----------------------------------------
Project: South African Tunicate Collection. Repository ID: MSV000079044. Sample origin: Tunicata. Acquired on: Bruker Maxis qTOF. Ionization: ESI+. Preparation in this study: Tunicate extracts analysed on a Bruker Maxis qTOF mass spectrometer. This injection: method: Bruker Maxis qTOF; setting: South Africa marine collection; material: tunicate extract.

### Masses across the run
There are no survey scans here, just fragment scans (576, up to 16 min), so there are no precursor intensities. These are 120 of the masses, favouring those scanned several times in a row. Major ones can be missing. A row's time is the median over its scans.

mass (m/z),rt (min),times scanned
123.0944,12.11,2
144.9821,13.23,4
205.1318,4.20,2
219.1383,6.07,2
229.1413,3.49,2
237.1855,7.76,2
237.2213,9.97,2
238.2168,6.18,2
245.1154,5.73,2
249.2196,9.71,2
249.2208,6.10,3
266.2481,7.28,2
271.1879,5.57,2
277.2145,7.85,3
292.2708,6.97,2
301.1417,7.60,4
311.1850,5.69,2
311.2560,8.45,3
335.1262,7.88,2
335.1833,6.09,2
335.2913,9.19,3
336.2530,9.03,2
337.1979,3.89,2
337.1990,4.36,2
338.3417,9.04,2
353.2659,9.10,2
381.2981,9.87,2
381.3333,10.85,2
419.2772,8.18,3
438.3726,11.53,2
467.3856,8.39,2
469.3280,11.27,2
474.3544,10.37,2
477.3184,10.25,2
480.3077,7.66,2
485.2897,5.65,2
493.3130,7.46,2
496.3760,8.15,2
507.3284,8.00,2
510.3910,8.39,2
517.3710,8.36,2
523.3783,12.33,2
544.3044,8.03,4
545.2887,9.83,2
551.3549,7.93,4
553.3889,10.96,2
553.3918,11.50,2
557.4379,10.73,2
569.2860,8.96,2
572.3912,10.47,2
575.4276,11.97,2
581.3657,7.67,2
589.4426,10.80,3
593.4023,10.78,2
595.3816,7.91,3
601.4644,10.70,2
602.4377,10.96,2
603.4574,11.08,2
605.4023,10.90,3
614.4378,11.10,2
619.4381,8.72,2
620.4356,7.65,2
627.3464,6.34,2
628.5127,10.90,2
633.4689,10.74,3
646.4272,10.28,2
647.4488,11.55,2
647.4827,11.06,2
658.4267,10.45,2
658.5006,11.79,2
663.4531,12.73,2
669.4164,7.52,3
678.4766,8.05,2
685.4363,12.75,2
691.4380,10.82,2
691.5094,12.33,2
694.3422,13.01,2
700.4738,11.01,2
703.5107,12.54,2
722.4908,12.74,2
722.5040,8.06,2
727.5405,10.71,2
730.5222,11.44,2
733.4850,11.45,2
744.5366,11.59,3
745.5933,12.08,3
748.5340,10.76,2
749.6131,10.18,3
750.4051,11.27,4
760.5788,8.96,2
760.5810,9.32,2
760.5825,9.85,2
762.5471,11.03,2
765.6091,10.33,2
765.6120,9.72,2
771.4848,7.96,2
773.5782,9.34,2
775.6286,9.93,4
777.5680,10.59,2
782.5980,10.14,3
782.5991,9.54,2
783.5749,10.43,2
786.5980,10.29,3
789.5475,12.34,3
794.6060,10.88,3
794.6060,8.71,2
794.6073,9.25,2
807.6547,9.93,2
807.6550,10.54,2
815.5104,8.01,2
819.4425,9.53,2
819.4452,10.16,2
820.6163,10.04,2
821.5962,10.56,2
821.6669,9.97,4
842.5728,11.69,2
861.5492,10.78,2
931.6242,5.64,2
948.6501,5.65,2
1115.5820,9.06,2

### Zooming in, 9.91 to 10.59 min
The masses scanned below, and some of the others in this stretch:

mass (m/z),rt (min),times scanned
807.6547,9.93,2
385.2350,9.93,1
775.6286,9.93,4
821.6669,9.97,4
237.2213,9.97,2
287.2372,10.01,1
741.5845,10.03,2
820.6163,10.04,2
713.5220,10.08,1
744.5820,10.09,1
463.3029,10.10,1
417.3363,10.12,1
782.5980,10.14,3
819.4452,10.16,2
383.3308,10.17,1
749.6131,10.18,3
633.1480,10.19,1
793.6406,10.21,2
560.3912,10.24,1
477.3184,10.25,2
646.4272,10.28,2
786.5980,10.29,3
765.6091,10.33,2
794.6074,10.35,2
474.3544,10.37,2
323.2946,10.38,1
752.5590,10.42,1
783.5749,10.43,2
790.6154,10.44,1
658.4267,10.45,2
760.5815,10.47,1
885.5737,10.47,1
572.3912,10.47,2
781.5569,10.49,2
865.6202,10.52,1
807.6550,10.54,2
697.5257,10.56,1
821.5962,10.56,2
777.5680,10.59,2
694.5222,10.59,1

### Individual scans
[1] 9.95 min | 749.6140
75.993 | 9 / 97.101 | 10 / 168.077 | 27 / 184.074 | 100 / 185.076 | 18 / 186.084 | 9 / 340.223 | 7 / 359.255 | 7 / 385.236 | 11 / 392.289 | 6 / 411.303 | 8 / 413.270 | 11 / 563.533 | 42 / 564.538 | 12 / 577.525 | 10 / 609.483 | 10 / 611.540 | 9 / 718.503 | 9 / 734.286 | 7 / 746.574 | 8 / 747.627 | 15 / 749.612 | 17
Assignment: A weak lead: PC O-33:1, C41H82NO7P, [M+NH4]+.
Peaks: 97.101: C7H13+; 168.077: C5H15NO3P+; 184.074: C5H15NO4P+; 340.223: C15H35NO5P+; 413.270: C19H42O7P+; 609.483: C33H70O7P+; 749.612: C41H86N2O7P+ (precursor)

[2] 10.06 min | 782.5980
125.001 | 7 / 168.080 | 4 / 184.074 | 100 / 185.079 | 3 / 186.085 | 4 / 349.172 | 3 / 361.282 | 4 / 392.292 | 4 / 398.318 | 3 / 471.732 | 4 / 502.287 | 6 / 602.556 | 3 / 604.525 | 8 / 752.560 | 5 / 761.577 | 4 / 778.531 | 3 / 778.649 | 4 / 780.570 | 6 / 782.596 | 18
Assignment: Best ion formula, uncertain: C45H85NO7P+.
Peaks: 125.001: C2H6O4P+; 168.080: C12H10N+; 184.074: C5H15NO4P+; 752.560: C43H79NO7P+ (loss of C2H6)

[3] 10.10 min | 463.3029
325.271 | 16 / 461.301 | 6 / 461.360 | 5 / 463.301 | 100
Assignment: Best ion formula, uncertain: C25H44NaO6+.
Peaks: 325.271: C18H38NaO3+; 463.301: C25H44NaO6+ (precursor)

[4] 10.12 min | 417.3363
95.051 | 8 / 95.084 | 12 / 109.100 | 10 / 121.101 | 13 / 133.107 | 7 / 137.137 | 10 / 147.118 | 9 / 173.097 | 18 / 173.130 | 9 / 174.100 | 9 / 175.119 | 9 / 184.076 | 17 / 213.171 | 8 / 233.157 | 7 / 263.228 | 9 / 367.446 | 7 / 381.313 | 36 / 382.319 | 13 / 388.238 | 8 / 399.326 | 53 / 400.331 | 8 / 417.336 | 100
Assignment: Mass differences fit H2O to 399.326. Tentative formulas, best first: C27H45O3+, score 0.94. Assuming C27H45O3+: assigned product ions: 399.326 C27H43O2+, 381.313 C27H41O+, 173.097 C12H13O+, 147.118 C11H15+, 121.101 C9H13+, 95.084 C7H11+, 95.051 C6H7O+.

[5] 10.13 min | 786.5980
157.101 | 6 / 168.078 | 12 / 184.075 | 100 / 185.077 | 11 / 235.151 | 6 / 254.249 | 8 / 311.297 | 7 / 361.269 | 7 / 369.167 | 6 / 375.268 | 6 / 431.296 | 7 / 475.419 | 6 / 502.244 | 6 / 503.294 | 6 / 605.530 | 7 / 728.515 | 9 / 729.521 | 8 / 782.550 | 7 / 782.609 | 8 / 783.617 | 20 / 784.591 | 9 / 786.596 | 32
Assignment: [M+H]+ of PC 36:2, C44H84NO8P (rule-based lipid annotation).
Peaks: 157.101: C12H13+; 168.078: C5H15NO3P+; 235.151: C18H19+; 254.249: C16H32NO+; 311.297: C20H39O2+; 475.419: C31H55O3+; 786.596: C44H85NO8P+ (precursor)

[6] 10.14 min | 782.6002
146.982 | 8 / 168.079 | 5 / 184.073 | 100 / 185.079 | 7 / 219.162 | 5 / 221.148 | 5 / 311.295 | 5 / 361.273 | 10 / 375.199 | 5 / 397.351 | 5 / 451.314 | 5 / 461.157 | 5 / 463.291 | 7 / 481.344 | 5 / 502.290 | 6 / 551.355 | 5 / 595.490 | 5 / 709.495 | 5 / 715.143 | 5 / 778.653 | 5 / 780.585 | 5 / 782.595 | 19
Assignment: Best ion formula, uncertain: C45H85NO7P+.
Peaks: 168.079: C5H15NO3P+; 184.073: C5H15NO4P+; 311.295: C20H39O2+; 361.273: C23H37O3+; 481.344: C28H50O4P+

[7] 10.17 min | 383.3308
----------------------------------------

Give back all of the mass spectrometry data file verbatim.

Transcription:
Project: South African Tunicate Collection. Repository ID: MSV000079044. Sample origin: Tunicata. Acquired on: Bruker Maxis qTOF. Ionization: ESI+. Preparation in this study: Tunicate extracts analysed on a Bruker Maxis qTOF mass spectrometer. This injection: method: Bruker Maxis qTOF; setting: South Africa marine collection; material: tunicate extract.

### Masses across the run
There are no survey scans here, just fragment scans (576, up to 16 min), so there are no precursor intensities. These are 120 of the masses, favouring those scanned several times in a row. Major ones can be missing. A row's time is the median over its scans.

mass (m/z),rt (min),times scanned
123.0944,12.11,2
144.9821,13.23,4
205.1318,4.20,2
219.1383,6.07,2
229.1413,3.49,2
237.1855,7.76,2
237.2213,9.97,2
238.2168,6.18,2
245.1154,5.73,2
249.2196,9.71,2
249.2208,6.10,3
266.2481,7.28,2
271.1879,5.57,2
277.2145,7.85,3
292.2708,6.97,2
301.1417,7.60,4
311.1850,5.69,2
311.2560,8.45,3
335.1262,7.88,2
335.1833,6.09,2
335.2913,9.19,3
336.2530,9.03,2
337.1979,3.89,2
337.1990,4.36,2
338.3417,9.04,2
353.2659,9.10,2
381.2981,9.87,2
381.3333,10.85,2
419.2772,8.18,3
438.3726,11.53,2
467.3856,8.39,2
469.3280,11.27,2
474.3544,10.37,2
477.3184,10.25,2
480.3077,7.66,2
485.2897,5.65,2
493.3130,7.46,2
496.3760,8.15,2
507.3284,8.00,2
510.3910,8.39,2
517.3710,8.36,2
523.3783,12.33,2
544.3044,8.03,4
545.2887,9.83,2
551.3549,7.93,4
553.3889,10.96,2
553.3918,11.50,2
557.4379,10.73,2
569.2860,8.96,2
572.3912,10.47,2
575.4276,11.97,2
581.3657,7.67,2
589.4426,10.80,3
593.4023,10.78,2
595.3816,7.91,3
601.4644,10.70,2
602.4377,10.96,2
603.4574,11.08,2
605.4023,10.90,3
614.4378,11.10,2
619.4381,8.72,2
620.4356,7.65,2
627.3464,6.34,2
628.5127,10.90,2
633.4689,10.74,3
646.4272,10.28,2
647.4488,11.55,2
647.4827,11.06,2
658.4267,10.45,2
658.5006,11.79,2
663.4531,12.73,2
669.4164,7.52,3
678.4766,8.05,2
685.4363,12.75,2
691.4380,10.82,2
691.5094,12.33,2
694.3422,13.01,2
700.4738,11.01,2
703.5107,12.54,2
722.4908,12.74,2
722.5040,8.06,2
727.5405,10.71,2
730.5222,11.44,2
733.4850,11.45,2
744.5366,11.59,3
745.5933,12.08,3
748.5340,10.76,2
749.6131,10.18,3
750.4051,11.27,4
760.5788,8.96,2
760.5810,9.32,2
760.5825,9.85,2
762.5471,11.03,2
765.6091,10.33,2
765.6120,9.72,2
771.4848,7.96,2
773.5782,9.34,2
775.6286,9.93,4
777.5680,10.59,2
782.5980,10.14,3
782.5991,9.54,2
783.5749,10.43,2
786.5980,10.29,3
789.5475,12.34,3
794.6060,10.88,3
794.6060,8.71,2
794.6073,9.25,2
807.6547,9.93,2
807.6550,10.54,2
815.5104,8.01,2
819.4425,9.53,2
819.4452,10.16,2
820.6163,10.04,2
821.5962,10.56,2
821.6669,9.97,4
842.5728,11.69,2
861.5492,10.78,2
931.6242,5.64,2
948.6501,5.65,2
1115.5820,9.06,2

### Zooming in, 9.91 to 10.59 min
The masses scanned below, and some of the others in this stretch:

mass (m/z),rt (min),times scanned
807.6547,9.93,2
385.2350,9.93,1
775.6286,9.93,4
821.6669,9.97,4
237.2213,9.97,2
287.2372,10.01,1
741.5845,10.03,2
820.6163,10.04,2
713.5220,10.08,1
744.5820,10.09,1
463.3029,10.10,1
417.3363,10.12,1
782.5980,10.14,3
819.4452,10.16,2
383.3308,10.17,1
749.6131,10.18,3
633.1480,10.19,1
793.6406,10.21,2
560.3912,10.24,1
477.3184,10.25,2
646.4272,10.28,2
786.5980,10.29,3
765.6091,10.33,2
794.6074,10.35,2
474.3544,10.37,2
323.2946,10.38,1
752.5590,10.42,1
783.5749,10.43,2
790.6154,10.44,1
658.4267,10.45,2
760.5815,10.47,1
885.5737,10.47,1
572.3912,10.47,2
781.5569,10.49,2
865.6202,10.52,1
807.6550,10.54,2
697.5257,10.56,1
821.5962,10.56,2
777.5680,10.59,2
694.5222,10.59,1

### Individual scans
[1] 9.95 min | 749.6140
75.993 | 9 / 97.101 | 10 / 168.077 | 27 / 184.074 | 100 / 185.076 | 18 / 186.084 | 9 / 340.223 | 7 / 359.255 | 7 / 385.236 | 11 / 392.289 | 6 / 411.303 | 8 / 413.270 | 11 / 563.533 | 42 / 564.538 | 12 / 577.525 | 10 / 609.483 | 10 / 611.540 | 9 / 718.503 | 9 / 734.286 | 7 / 746.574 | 8 / 747.627 | 15 / 749.612 | 17
Assignment: A weak lead: PC O-33:1, C41H82NO7P, [M+NH4]+.
Peaks: 97.101: C7H13+; 168.077: C5H15NO3P+; 184.074: C5H15NO4P+; 340.223: C15H35NO5P+; 413.270: C19H42O7P+; 609.483: C33H70O7P+; 749.612: C41H86N2O7P+ (precursor)

[2] 10.06 min | 782.5980
125.001 | 7 / 168.080 | 4 / 184.074 | 100 / 185.079 | 3 / 186.085 | 4 / 349.172 | 3 / 361.282 | 4 / 392.292 | 4 / 398.318 | 3 / 471.732 | 4 / 502.287 | 6 / 602.556 | 3 / 604.525 | 8 / 752.560 | 5 / 761.577 | 4 / 778.531 | 3 / 778.649 | 4 / 780.570 | 6 / 782.596 | 18
Assignment: Best ion formula, uncertain: C45H85NO7P+.
Peaks: 125.001: C2H6O4P+; 168.080: C12H10N+; 184.074: C5H15NO4P+; 752.560: C43H79NO7P+ (loss of C2H6)

[3] 10.10 min | 463.3029
325.271 | 16 / 461.301 | 6 / 461.360 | 5 / 463.301 | 100
Assignment: Best ion formula, uncertain: C25H44NaO6+.
Peaks: 325.271: C18H38NaO3+; 463.301: C25H44NaO6+ (precursor)

[4] 10.12 min | 417.3363
95.051 | 8 / 95.084 | 12 / 109.100 | 10 / 121.101 | 13 / 133.107 | 7 / 137.137 | 10 / 147.118 | 9 / 173.097 | 18 / 173.130 | 9 / 174.100 | 9 / 175.119 | 9 / 184.076 | 17 / 213.171 | 8 / 233.157 | 7 / 263.228 | 9 / 367.446 | 7 / 381.313 | 36 / 382.319 | 13 / 388.238 | 8 / 399.326 | 53 / 400.331 | 8 / 417.336 | 100
Assignment: Mass differences fit H2O to 399.326. Tentative formulas, best first: C27H45O3+, score 0.94. Assuming C27H45O3+: assigned product ions: 399.326 C27H43O2+, 381.313 C27H41O+, 173.097 C12H13O+, 147.118 C11H15+, 121.101 C9H13+, 95.084 C7H11+, 95.051 C6H7O+.

[5] 10.13 min | 786.5980
157.101 | 6 / 168.078 | 12 / 184.075 | 100 / 185.077 | 11 / 235.151 | 6 / 254.249 | 8 / 311.297 | 7 / 361.269 | 7 / 369.167 | 6 / 375.268 | 6 / 431.296 | 7 / 475.419 | 6 / 502.244 | 6 / 503.294 | 6 / 605.530 | 7 / 728.515 | 9 / 729.521 | 8 / 782.550 | 7 / 782.609 | 8 / 783.617 | 20 / 784.591 | 9 / 786.596 | 32
Assignment: [M+H]+ of PC 36:2, C44H84NO8P (rule-based lipid annotation).
Peaks: 157.101: C12H13+; 168.078: C5H15NO3P+; 235.151: C18H19+; 254.249: C16H32NO+; 311.297: C20H39O2+; 475.419: C31H55O3+; 786.596: C44H85NO8P+ (precursor)

[6] 10.14 min | 782.6002
146.982 | 8 / 168.079 | 5 / 184.073 | 100 / 185.079 | 7 / 219.162 | 5 / 221.148 | 5 / 311.295 | 5 / 361.273 | 10 / 375.199 | 5 / 397.351 | 5 / 451.314 | 5 / 461.157 | 5 / 463.291 | 7 / 481.344 | 5 / 502.290 | 6 / 551.355 | 5 / 595.490 | 5 / 709.495 | 5 / 715.143 | 5 / 778.653 | 5 / 780.585 | 5 / 782.595 | 19
Assignment: Best ion formula, uncertain: C45H85NO7P+.
Peaks: 168.079: C5H15NO3P+; 184.073: C5H15NO4P+; 311.295: C20H39O2+; 361.273: C23H37O3+; 481.344: C28H50O4P+

[7] 10.17 min | 383.3308